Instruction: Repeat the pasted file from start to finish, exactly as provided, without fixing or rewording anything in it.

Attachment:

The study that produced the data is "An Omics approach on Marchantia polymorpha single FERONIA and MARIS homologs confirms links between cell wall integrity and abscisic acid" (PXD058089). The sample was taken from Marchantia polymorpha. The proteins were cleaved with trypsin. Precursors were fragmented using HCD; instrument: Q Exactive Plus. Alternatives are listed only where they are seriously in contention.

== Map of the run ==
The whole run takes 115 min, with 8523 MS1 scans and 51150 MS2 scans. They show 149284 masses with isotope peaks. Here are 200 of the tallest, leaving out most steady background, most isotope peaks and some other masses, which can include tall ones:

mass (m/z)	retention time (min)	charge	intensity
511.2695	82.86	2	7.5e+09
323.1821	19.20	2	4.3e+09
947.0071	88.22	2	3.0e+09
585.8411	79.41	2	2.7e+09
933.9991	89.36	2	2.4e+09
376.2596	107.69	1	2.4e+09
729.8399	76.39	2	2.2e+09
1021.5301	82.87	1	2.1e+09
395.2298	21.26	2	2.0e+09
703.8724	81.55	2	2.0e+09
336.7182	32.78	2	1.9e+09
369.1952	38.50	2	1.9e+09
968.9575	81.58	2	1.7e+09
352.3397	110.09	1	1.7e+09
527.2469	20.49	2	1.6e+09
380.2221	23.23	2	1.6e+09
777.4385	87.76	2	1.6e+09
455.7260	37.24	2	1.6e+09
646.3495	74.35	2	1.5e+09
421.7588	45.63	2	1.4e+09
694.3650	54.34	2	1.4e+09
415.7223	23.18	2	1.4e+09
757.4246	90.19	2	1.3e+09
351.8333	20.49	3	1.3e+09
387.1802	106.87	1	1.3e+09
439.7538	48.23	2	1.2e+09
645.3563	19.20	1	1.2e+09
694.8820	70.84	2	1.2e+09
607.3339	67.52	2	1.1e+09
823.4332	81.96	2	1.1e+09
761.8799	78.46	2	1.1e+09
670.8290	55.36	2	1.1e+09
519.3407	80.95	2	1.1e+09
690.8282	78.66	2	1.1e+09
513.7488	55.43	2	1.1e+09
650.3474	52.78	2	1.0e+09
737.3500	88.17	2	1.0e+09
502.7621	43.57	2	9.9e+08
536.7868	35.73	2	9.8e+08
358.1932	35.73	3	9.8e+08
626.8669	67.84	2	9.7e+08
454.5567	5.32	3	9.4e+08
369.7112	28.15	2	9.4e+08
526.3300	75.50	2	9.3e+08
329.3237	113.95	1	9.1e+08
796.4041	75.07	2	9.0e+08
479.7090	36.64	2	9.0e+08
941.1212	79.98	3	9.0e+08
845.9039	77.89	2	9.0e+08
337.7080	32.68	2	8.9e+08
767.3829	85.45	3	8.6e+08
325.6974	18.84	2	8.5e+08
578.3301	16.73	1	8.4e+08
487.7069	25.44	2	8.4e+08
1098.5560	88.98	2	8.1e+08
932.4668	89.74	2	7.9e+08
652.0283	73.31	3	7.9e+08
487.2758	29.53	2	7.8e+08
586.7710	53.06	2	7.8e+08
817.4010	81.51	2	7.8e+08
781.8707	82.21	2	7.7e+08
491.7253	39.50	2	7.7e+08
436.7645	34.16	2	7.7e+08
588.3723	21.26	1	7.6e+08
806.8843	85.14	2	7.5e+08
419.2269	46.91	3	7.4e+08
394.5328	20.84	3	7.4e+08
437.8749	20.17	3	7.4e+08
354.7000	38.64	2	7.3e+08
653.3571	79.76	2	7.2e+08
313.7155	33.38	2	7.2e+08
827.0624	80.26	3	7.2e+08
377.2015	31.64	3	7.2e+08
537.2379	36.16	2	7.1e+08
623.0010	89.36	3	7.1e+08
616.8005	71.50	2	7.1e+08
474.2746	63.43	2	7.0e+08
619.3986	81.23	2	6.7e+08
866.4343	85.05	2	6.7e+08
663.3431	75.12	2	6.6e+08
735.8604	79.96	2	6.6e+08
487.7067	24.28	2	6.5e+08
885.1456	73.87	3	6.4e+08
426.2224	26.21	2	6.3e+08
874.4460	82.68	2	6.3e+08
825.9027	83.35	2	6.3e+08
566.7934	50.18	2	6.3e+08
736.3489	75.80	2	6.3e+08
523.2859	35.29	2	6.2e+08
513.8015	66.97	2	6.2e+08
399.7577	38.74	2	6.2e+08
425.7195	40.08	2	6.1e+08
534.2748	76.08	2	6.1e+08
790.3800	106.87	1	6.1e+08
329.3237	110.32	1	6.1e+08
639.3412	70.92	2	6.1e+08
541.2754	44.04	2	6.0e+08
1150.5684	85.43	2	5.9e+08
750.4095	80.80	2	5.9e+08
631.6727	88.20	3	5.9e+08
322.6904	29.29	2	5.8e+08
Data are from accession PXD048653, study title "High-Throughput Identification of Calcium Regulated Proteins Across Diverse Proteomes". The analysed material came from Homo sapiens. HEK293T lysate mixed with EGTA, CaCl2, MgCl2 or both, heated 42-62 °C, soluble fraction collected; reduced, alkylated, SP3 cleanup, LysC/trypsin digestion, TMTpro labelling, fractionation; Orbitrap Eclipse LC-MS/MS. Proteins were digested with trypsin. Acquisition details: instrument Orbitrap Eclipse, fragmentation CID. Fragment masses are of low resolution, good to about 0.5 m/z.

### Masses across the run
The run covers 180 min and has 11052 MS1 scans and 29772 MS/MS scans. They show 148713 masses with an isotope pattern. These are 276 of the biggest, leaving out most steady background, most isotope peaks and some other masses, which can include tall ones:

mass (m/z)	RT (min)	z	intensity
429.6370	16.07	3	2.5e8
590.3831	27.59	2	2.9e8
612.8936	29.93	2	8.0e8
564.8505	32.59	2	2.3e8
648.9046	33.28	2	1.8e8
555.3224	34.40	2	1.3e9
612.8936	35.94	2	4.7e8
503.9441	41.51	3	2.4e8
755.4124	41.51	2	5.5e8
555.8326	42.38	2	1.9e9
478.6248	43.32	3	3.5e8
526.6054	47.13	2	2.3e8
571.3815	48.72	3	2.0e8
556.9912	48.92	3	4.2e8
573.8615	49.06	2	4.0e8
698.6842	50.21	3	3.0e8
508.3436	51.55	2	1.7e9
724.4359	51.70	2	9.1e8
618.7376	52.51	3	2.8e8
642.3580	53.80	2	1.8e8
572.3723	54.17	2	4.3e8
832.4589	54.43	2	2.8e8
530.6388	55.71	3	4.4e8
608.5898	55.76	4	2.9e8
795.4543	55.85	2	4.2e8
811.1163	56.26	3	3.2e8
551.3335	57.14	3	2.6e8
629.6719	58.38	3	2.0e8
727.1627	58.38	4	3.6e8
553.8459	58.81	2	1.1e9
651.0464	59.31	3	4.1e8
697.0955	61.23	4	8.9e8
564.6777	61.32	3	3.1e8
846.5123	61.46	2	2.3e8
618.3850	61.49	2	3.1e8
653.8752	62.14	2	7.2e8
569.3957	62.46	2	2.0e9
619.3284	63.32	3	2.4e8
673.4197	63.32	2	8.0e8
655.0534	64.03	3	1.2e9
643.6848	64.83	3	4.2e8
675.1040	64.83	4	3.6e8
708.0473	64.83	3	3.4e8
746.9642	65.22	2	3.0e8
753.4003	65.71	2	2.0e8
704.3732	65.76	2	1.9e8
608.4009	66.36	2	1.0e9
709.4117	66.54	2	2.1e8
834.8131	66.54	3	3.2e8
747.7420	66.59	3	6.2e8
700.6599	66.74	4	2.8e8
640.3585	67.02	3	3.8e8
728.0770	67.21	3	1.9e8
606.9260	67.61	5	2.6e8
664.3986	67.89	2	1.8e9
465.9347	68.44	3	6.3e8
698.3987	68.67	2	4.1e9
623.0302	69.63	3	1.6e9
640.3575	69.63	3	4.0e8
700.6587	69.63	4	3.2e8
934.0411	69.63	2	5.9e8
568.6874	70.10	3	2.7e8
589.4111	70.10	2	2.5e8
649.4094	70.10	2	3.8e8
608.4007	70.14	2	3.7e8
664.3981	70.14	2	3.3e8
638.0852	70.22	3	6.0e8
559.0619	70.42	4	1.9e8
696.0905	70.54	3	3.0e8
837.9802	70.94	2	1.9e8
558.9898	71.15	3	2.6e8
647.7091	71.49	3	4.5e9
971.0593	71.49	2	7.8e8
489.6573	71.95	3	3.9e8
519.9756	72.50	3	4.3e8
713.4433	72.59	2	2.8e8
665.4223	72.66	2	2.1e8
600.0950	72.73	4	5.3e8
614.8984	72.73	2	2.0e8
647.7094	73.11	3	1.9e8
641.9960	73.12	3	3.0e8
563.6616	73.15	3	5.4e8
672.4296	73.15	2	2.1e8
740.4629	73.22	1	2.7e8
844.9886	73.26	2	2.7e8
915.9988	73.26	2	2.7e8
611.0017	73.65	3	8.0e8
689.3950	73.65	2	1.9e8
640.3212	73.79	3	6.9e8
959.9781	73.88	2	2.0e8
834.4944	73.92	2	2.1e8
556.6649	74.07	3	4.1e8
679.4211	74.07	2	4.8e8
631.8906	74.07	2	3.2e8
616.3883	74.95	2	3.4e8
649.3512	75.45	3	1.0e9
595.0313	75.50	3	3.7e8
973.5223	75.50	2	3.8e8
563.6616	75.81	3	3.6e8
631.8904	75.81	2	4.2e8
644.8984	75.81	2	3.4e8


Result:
The study that produced the data is "An Omics approach on Marchantia polymorpha single FERONIA and MARIS homologs confirms links between cell wall integrity and abscisic acid" (PXD058089). The sample was taken from Marchantia polymorpha. The proteins were cleaved with trypsin. Precursors were fragmented using HCD; instrument: Q Exactive Plus. Alternatives are listed only where they are seriously in contention.

== Map of the run ==
The whole run takes 115 min, with 8523 MS1 scans and 51150 MS2 scans. They show 149284 masses with isotope peaks. Here are 200 of the tallest, leaving out most steady background, most isotope peaks and some other masses, which can include tall ones:

mass (m/z)	retention time (min)	charge	intensity
511.2695	82.86	2	7.5e+09
323.1821	19.20	2	4.3e+09
947.0071	88.22	2	3.0e+09
585.8411	79.41	2	2.7e+09
933.9991	89.36	2	2.4e+09
376.2596	107.69	1	2.4e+09
729.8399	76.39	2	2.2e+09
1021.5301	82.87	1	2.1e+09
395.2298	21.26	2	2.0e+09
703.8724	81.55	2	2.0e+09
336.7182	32.78	2	1.9e+09
369.1952	38.50	2	1.9e+09
968.9575	81.58	2	1.7e+09
352.3397	110.09	1	1.7e+09
527.2469	20.49	2	1.6e+09
380.2221	23.23	2	1.6e+09
777.4385	87.76	2	1.6e+09
455.7260	37.24	2	1.6e+09
646.3495	74.35	2	1.5e+09
421.7588	45.63	2	1.4e+09
694.3650	54.34	2	1.4e+09
415.7223	23.18	2	1.4e+09
757.4246	90.19	2	1.3e+09
351.8333	20.49	3	1.3e+09
387.1802	106.87	1	1.3e+09
439.7538	48.23	2	1.2e+09
645.3563	19.20	1	1.2e+09
694.8820	70.84	2	1.2e+09
607.3339	67.52	2	1.1e+09
823.4332	81.96	2	1.1e+09
761.8799	78.46	2	1.1e+09
670.8290	55.36	2	1.1e+09
519.3407	80.95	2	1.1e+09
690.8282	78.66	2	1.1e+09
513.7488	55.43	2	1.1e+09
650.3474	52.78	2	1.0e+09
737.3500	88.17	2	1.0e+09
502.7621	43.57	2	9.9e+08
536.7868	35.73	2	9.8e+08
358.1932	35.73	3	9.8e+08
626.8669	67.84	2	9.7e+08
454.5567	5.32	3	9.4e+08
369.7112	28.15	2	9.4e+08
526.3300	75.50	2	9.3e+08
329.3237	113.95	1	9.1e+08
796.4041	75.07	2	9.0e+08
479.7090	36.64	2	9.0e+08
941.1212	79.98	3	9.0e+08
845.9039	77.89	2	9.0e+08
337.7080	32.68	2	8.9e+08
767.3829	85.45	3	8.6e+08
325.6974	18.84	2	8.5e+08
578.3301	16.73	1	8.4e+08
487.7069	25.44	2	8.4e+08
1098.5560	88.98	2	8.1e+08
932.4668	89.74	2	7.9e+08
652.0283	73.31	3	7.9e+08
487.2758	29.53	2	7.8e+08
586.7710	53.06	2	7.8e+08
817.4010	81.51	2	7.8e+08
781.8707	82.21	2	7.7e+08
491.7253	39.50	2	7.7e+08
436.7645	34.16	2	7.7e+08
588.3723	21.26	1	7.6e+08
806.8843	85.14	2	7.5e+08
419.2269	46.91	3	7.4e+08
394.5328	20.84	3	7.4e+08
437.8749	20.17	3	7.4e+08
354.7000	38.64	2	7.3e+08
653.3571	79.76	2	7.2e+08
313.7155	33.38	2	7.2e+08
827.0624	80.26	3	7.2e+08
377.2015	31.64	3	7.2e+08
537.2379	36.16	2	7.1e+08
623.0010	89.36	3	7.1e+08
616.8005	71.50	2	7.1e+08
474.2746	63.43	2	7.0e+08
619.3986	81.23	2	6.7e+08
866.4343	85.05	2	6.7e+08
663.3431	75.12	2	6.6e+08
735.8604	79.96	2	6.6e+08
487.7067	24.28	2	6.5e+08
885.1456	73.87	3	6.4e+08
426.2224	26.21	2	6.3e+08
874.4460	82.68	2	6.3e+08
825.9027	83.35	2	6.3e+08
566.7934	50.18	2	6.3e+08
736.3489	75.80	2	6.3e+08
523.2859	35.29	2	6.2e+08
513.8015	66.97	2	6.2e+08
399.7577	38.74	2	6.2e+08
425.7195	40.08	2	6.1e+08
534.2748	76.08	2	6.1e+08
790.3800	106.87	1	6.1e+08
329.3237	110.32	1	6.1e+08
639.3412	70.92	2	6.1e+08
541.2754	44.04	2	6.0e+08
1150.5684	85.43	2	5.9e+08
750.4095	80.80	2	5.9e+08
631.6727	88.20	3	5.9e+08
322.6904	29.29	2	5.8e+08
Data are from accession PXD048653, study title "High-Throughput Identification of Calcium Regulated Proteins Across Diverse Proteomes". The analysed material came from Homo sapiens. HEK293T lysate mixed with EGTA, CaCl2, MgCl2 or both, heated 42-62 °C, soluble fraction collected; reduced, alkylated, SP3 cleanup, LysC/trypsin digestion, TMTpro labelling, fractionation; Orbitrap Eclipse LC-MS/MS. Proteins were digested with trypsin. Acquisition details: instrument Orbitrap Eclipse, fragmentation CID. Fragment masses are of low resolution, good to about 0.5 m/z.

### Masses across the run
The run covers 180 min and has 11052 MS1 scans and 29772 MS/MS scans. They show 148713 masses with an isotope pattern. These are 276 of the biggest, leaving out most steady background, most isotope peaks and some other masses, which can include tall ones:

mass (m/z)	RT (min)	z	intensity
429.6370	16.07	3	2.5e8
590.3831	27.59	2	2.9e8
612.8936	29.93	2	8.0e8
564.8505	32.59	2	2.3e8
648.9046	33.28	2	1.8e8
555.3224	34.40	2	1.3e9
612.8936	35.94	2	4.7e8
503.9441	41.51	3	2.4e8
755.4124	41.51	2	5.5e8
555.8326	42.38	2	1.9e9
478.6248	43.32	3	3.5e8
526.6054	47.13	2	2.3e8
571.3815	48.72	3	2.0e8
556.9912	48.92	3	4.2e8
573.8615	49.06	2	4.0e8
698.6842	50.21	3	3.0e8
508.3436	51.55	2	1.7e9
724.4359	51.70	2	9.1e8
618.7376	52.51	3	2.8e8
642.3580	53.80	2	1.8e8
572.3723	54.17	2	4.3e8
832.4589	54.43	2	2.8e8
530.6388	55.71	3	4.4e8
608.5898	55.76	4	2.9e8
795.4543	55.85	2	4.2e8
811.1163	56.26	3	3.2e8
551.3335	57.14	3	2.6e8
629.6719	58.38	3	2.0e8
727.1627	58.38	4	3.6e8
553.8459	58.81	2	1.1e9
651.0464	59.31	3	4.1e8
697.0955	61.23	4	8.9e8
564.6777	61.32	3	3.1e8
846.5123	61.46	2	2.3e8
618.3850	61.49	2	3.1e8
653.8752	62.14	2	7.2e8
569.3957	62.46	2	2.0e9
619.3284	63.32	3	2.4e8
673.4197	63.32	2	8.0e8
655.0534	64.03	3	1.2e9
643.6848	64.83	3	4.2e8
675.1040	64.83	4	3.6e8
708.0473	64.83	3	3.4e8
746.9642	65.22	2	3.0e8
753.4003	65.71	2	2.0e8
704.3732	65.76	2	1.9e8
608.4009	66.36	2	1.0e9
709.4117	66.54	2	2.1e8
834.8131	66.54	3	3.2e8
747.7420	66.59	3	6.2e8
700.6599	66.74	4	2.8e8
640.3585	67.02	3	3.8e8
728.0770	67.21	3	1.9e8
606.9260	67.61	5	2.6e8
664.3986	67.89	2	1.8e9
465.9347	68.44	3	6.3e8
698.3987	68.67	2	4.1e9
623.0302	69.63	3	1.6e9
640.3575	69.63	3	4.0e8
700.6587	69.63	4	3.2e8
934.0411	69.63	2	5.9e8
568.6874	70.10	3	2.7e8
589.4111	70.10	2	2.5e8
649.4094	70.10	2	3.8e8
608.4007	70.14	2	3.7e8
664.3981	70.14	2	3.3e8
638.0852	70.22	3	6.0e8
559.0619	70.42	4	1.9e8
696.0905	70.54	3	3.0e8
837.9802	70.94	2	1.9e8
558.9898	71.15	3	2.6e8
647.7091	71.49	3	4.5e9
971.0593	71.49	2	7.8e8
489.6573	71.95	3	3.9e8
519.9756	72.50	3	4.3e8
713.4433	72.59	2	2.8e8
665.4223	72.66	2	2.1e8
600.0950	72.73	4	5.3e8
614.8984	72.73	2	2.0e8
647.7094	73.11	3	1.9e8
641.9960	73.12	3	3.0e8
563.6616	73.15	3	5.4e8
672.4296	73.15	2	2.1e8
740.4629	73.22	1	2.7e8
844.9886	73.26	2	2.7e8
915.9988	73.26	2	2.7e8
611.0017	73.65	3	8.0e8
689.3950	73.65	2	1.9e8
640.3212	73.79	3	6.9e8
959.9781	73.88	2	2.0e8
834.4944	73.92	2	2.1e8
556.6649	74.07	3	4.1e8
679.4211	74.07	2	4.8e8
631.8906	74.07	2	3.2e8
616.3883	74.95	2	3.4e8
649.3512	75.45	3	1.0e9
595.0313	75.50	3	3.7e8
973.5223	75.50	2	3.8e8
563.6616	75.81	3	3.6e8
631.8904	75.81	2	4.2e8
644.8984	75.81	2	3.4e8